Amanda Knox talked about her time in Italian prison, her reactions to her roommate’s murder—sometimes seen as insensitive—and what life has been like since her acquittal, in an interview with ABC News’ Diane Sawyer on Tuesday night. Knox’s book, Waiting to be Heard, was also released on Tuesday.
Knox, a Seattle native, was studying in Italy when her roommate, Meredith Kercher, was killed in 2007. Knox and her then-boyfriend, Raffaele Sollecito, were convicted of the murder in 2009 and acquitted in 2011. The acquittal was overturned in March of this year; Knox and Sollecito will face retrial later this year or next year.
The 25-year-old talked to Sawyer about the 1,427 days she spent in an Italian prison: “I had to grow up in prison for something I didn’t do.”
She said she contemplated suicide. She said a prison official would sometimes lock her in his office and say inappropriate things to her. She had panic attacks and started to lose her hair.
Sawyer read from Waiting to be Heard, “I felt as if I were being sealed into a tomb.”
Knox’s reactions to Kercher’s murder struck some people as cold rather than grieving. Knox said, “I think everyone’s reaction to something horrible is different.” She said she went through feelings of shock, disbelief, sadness, anger, and a “stubborn drive to do what I thought an adult would do, which is help.”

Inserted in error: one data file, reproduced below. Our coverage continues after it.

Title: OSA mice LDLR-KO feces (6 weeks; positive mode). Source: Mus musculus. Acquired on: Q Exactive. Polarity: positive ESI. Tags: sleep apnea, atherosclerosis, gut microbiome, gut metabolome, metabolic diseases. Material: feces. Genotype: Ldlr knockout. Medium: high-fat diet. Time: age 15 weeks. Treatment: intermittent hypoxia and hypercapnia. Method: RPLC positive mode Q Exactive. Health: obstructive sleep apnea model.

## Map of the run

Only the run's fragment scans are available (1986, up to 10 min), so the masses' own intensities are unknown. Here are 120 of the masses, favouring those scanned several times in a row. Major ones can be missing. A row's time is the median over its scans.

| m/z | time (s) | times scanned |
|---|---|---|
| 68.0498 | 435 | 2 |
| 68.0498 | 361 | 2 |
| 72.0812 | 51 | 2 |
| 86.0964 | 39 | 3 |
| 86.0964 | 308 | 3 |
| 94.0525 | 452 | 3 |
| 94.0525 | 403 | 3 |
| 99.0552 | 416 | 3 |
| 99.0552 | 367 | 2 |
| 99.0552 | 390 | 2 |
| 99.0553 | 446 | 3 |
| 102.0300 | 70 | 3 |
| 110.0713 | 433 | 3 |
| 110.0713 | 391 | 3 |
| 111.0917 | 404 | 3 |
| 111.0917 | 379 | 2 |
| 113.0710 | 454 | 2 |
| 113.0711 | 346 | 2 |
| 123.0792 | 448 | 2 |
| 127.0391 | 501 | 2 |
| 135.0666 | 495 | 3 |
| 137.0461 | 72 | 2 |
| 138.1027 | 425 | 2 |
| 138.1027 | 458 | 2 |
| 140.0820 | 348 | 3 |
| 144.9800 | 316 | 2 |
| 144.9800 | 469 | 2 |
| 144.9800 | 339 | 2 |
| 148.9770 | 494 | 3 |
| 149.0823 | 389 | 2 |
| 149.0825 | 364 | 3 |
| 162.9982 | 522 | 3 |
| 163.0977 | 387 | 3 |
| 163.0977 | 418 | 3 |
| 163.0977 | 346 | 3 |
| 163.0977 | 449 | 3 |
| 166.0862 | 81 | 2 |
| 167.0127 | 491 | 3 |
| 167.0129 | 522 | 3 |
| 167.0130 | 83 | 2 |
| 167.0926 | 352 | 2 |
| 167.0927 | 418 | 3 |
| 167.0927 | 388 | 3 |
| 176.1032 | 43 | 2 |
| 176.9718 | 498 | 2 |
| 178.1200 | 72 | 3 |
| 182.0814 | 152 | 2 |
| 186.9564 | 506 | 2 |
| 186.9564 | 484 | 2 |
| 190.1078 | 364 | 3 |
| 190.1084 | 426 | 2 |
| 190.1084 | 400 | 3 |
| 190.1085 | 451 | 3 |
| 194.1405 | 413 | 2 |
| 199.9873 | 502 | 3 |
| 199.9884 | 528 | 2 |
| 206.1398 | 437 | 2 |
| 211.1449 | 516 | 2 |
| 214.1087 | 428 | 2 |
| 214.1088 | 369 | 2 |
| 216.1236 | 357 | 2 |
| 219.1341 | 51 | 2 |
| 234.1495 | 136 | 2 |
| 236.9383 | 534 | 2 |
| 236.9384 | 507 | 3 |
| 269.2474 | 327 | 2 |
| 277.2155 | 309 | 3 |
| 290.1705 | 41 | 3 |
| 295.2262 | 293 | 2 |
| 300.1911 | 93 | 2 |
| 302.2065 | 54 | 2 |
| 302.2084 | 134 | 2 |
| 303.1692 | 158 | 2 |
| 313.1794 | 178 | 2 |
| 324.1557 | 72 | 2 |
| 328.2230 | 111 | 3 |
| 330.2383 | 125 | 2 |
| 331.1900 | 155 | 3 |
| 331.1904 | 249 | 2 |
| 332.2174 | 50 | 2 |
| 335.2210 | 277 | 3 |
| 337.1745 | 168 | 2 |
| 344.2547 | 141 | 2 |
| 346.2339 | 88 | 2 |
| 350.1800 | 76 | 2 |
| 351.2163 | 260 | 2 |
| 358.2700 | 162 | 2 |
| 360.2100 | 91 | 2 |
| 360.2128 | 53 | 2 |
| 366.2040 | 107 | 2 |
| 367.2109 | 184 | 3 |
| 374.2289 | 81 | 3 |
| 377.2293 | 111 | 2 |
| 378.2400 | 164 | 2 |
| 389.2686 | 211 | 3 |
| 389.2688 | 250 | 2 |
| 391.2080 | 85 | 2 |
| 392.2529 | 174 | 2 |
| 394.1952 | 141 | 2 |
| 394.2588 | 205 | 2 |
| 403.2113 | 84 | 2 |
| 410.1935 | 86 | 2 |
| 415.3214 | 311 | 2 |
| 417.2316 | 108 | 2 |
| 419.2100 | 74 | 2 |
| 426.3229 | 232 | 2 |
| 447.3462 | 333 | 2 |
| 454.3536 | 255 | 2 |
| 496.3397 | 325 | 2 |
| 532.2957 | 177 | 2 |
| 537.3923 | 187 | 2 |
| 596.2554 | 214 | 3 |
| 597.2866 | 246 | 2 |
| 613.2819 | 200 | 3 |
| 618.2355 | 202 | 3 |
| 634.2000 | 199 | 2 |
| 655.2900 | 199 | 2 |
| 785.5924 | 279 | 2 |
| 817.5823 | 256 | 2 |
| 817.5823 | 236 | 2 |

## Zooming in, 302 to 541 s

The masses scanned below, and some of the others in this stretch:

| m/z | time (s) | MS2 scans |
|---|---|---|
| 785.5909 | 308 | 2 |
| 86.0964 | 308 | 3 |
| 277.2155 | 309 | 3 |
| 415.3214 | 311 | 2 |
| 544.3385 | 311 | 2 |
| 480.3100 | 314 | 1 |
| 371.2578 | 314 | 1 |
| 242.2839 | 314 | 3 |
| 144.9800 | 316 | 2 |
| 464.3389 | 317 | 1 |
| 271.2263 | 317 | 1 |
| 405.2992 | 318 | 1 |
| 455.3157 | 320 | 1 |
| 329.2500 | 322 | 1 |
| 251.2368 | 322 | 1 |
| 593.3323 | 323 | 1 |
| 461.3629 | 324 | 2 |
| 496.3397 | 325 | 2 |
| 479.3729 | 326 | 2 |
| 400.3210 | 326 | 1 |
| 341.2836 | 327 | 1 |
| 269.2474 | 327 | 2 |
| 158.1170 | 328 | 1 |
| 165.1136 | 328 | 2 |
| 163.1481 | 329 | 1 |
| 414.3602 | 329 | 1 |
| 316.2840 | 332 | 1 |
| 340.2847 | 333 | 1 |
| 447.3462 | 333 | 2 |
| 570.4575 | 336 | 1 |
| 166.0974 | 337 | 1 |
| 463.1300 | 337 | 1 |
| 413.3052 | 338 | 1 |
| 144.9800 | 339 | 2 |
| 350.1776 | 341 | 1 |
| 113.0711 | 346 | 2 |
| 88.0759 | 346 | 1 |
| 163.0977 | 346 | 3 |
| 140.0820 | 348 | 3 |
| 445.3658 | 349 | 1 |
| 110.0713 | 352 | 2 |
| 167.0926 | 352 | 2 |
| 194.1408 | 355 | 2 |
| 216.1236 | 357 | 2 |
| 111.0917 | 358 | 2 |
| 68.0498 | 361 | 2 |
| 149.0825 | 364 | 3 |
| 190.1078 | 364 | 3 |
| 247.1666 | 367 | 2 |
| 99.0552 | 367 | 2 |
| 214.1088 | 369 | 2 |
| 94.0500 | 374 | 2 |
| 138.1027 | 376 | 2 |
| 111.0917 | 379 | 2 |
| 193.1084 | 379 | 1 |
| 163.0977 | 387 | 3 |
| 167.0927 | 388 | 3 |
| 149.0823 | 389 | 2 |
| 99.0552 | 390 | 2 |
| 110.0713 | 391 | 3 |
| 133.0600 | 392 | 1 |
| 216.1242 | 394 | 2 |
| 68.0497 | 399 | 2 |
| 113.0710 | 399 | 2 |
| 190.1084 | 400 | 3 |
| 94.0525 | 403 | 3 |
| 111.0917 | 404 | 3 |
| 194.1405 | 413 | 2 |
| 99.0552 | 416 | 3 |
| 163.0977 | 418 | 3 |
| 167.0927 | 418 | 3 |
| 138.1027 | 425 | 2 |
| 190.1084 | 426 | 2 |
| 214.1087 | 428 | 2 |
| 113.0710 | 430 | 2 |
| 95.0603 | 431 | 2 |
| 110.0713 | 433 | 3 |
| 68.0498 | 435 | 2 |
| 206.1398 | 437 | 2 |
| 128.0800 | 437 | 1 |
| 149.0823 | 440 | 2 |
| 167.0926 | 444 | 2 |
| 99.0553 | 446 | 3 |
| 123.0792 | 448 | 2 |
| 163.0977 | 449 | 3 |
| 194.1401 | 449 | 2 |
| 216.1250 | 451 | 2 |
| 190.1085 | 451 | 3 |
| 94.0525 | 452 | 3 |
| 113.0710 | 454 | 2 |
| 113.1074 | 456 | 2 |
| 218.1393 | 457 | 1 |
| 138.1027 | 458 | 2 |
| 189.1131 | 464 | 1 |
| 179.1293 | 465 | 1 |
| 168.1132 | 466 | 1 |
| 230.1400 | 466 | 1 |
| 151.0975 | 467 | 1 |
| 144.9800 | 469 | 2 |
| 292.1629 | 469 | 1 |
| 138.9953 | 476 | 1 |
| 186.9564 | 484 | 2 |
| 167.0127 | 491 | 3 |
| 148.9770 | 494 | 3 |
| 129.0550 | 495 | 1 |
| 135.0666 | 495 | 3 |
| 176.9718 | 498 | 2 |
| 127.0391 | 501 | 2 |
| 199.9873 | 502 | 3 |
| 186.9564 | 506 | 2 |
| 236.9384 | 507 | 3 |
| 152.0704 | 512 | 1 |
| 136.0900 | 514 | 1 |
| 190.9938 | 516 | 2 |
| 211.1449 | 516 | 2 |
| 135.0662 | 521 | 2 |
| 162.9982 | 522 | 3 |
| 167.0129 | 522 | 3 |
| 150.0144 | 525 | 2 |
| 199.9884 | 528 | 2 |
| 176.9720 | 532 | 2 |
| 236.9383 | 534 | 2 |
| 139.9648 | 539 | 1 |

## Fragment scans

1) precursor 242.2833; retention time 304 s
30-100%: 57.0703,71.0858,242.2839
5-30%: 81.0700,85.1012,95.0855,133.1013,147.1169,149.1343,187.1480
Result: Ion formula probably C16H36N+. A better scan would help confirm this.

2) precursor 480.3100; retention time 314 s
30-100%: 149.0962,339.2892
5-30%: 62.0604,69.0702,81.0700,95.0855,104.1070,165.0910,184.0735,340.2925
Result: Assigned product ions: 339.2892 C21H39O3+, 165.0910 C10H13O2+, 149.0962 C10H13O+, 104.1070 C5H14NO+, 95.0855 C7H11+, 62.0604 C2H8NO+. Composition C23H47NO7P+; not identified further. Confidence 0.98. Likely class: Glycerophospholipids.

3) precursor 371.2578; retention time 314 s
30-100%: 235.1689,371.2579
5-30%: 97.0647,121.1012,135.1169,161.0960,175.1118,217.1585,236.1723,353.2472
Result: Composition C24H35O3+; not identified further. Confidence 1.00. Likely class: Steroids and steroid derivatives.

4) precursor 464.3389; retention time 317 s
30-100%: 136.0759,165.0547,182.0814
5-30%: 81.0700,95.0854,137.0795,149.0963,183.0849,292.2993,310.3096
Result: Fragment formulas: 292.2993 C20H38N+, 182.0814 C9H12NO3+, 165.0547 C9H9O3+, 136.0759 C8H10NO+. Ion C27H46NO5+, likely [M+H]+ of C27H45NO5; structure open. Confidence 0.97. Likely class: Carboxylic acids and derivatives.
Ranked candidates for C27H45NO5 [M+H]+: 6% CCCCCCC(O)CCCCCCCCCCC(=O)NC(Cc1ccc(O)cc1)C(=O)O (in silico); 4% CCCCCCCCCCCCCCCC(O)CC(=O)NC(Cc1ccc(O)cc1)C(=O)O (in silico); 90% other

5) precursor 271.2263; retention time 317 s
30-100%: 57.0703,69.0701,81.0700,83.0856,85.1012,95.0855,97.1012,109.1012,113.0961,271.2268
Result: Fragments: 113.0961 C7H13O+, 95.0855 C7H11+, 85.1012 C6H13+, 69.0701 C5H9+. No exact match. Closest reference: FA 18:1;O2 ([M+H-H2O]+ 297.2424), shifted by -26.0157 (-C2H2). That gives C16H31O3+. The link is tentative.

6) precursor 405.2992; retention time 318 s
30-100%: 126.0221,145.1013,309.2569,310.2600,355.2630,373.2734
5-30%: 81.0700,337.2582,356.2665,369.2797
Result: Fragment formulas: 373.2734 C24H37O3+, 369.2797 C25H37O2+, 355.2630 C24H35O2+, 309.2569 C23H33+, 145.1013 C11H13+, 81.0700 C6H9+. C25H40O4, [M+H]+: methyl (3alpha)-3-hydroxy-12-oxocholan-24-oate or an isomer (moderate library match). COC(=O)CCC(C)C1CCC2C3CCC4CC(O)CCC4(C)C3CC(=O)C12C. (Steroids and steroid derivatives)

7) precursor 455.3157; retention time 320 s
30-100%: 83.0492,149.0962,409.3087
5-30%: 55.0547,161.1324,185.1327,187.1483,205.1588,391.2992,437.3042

“I didn’t want to be afraid,” she said. “I put on this front of ‘it’s okay…do what you need to do.’”
Now free, yet facing retrial, she says her life will never be the same. She said she is no longer the light-hearted girl who liked to joke around a lot.
“I was in the court room when they were calling me the devil,” she said of the people attending her trial. She was also not prepared for Kercher’s parents thinking she was the one who murdered their 21-year-old daughter. She expressed sympathy for Kercher’s family.
“I was a murderer, whether I was or not. And I had to live with the idea that that would be my life,” Knox said on ABC.
“I’d like to be reconsidered as a person,” she said. “What happened to me was surreal, but it could have happened to anyone.”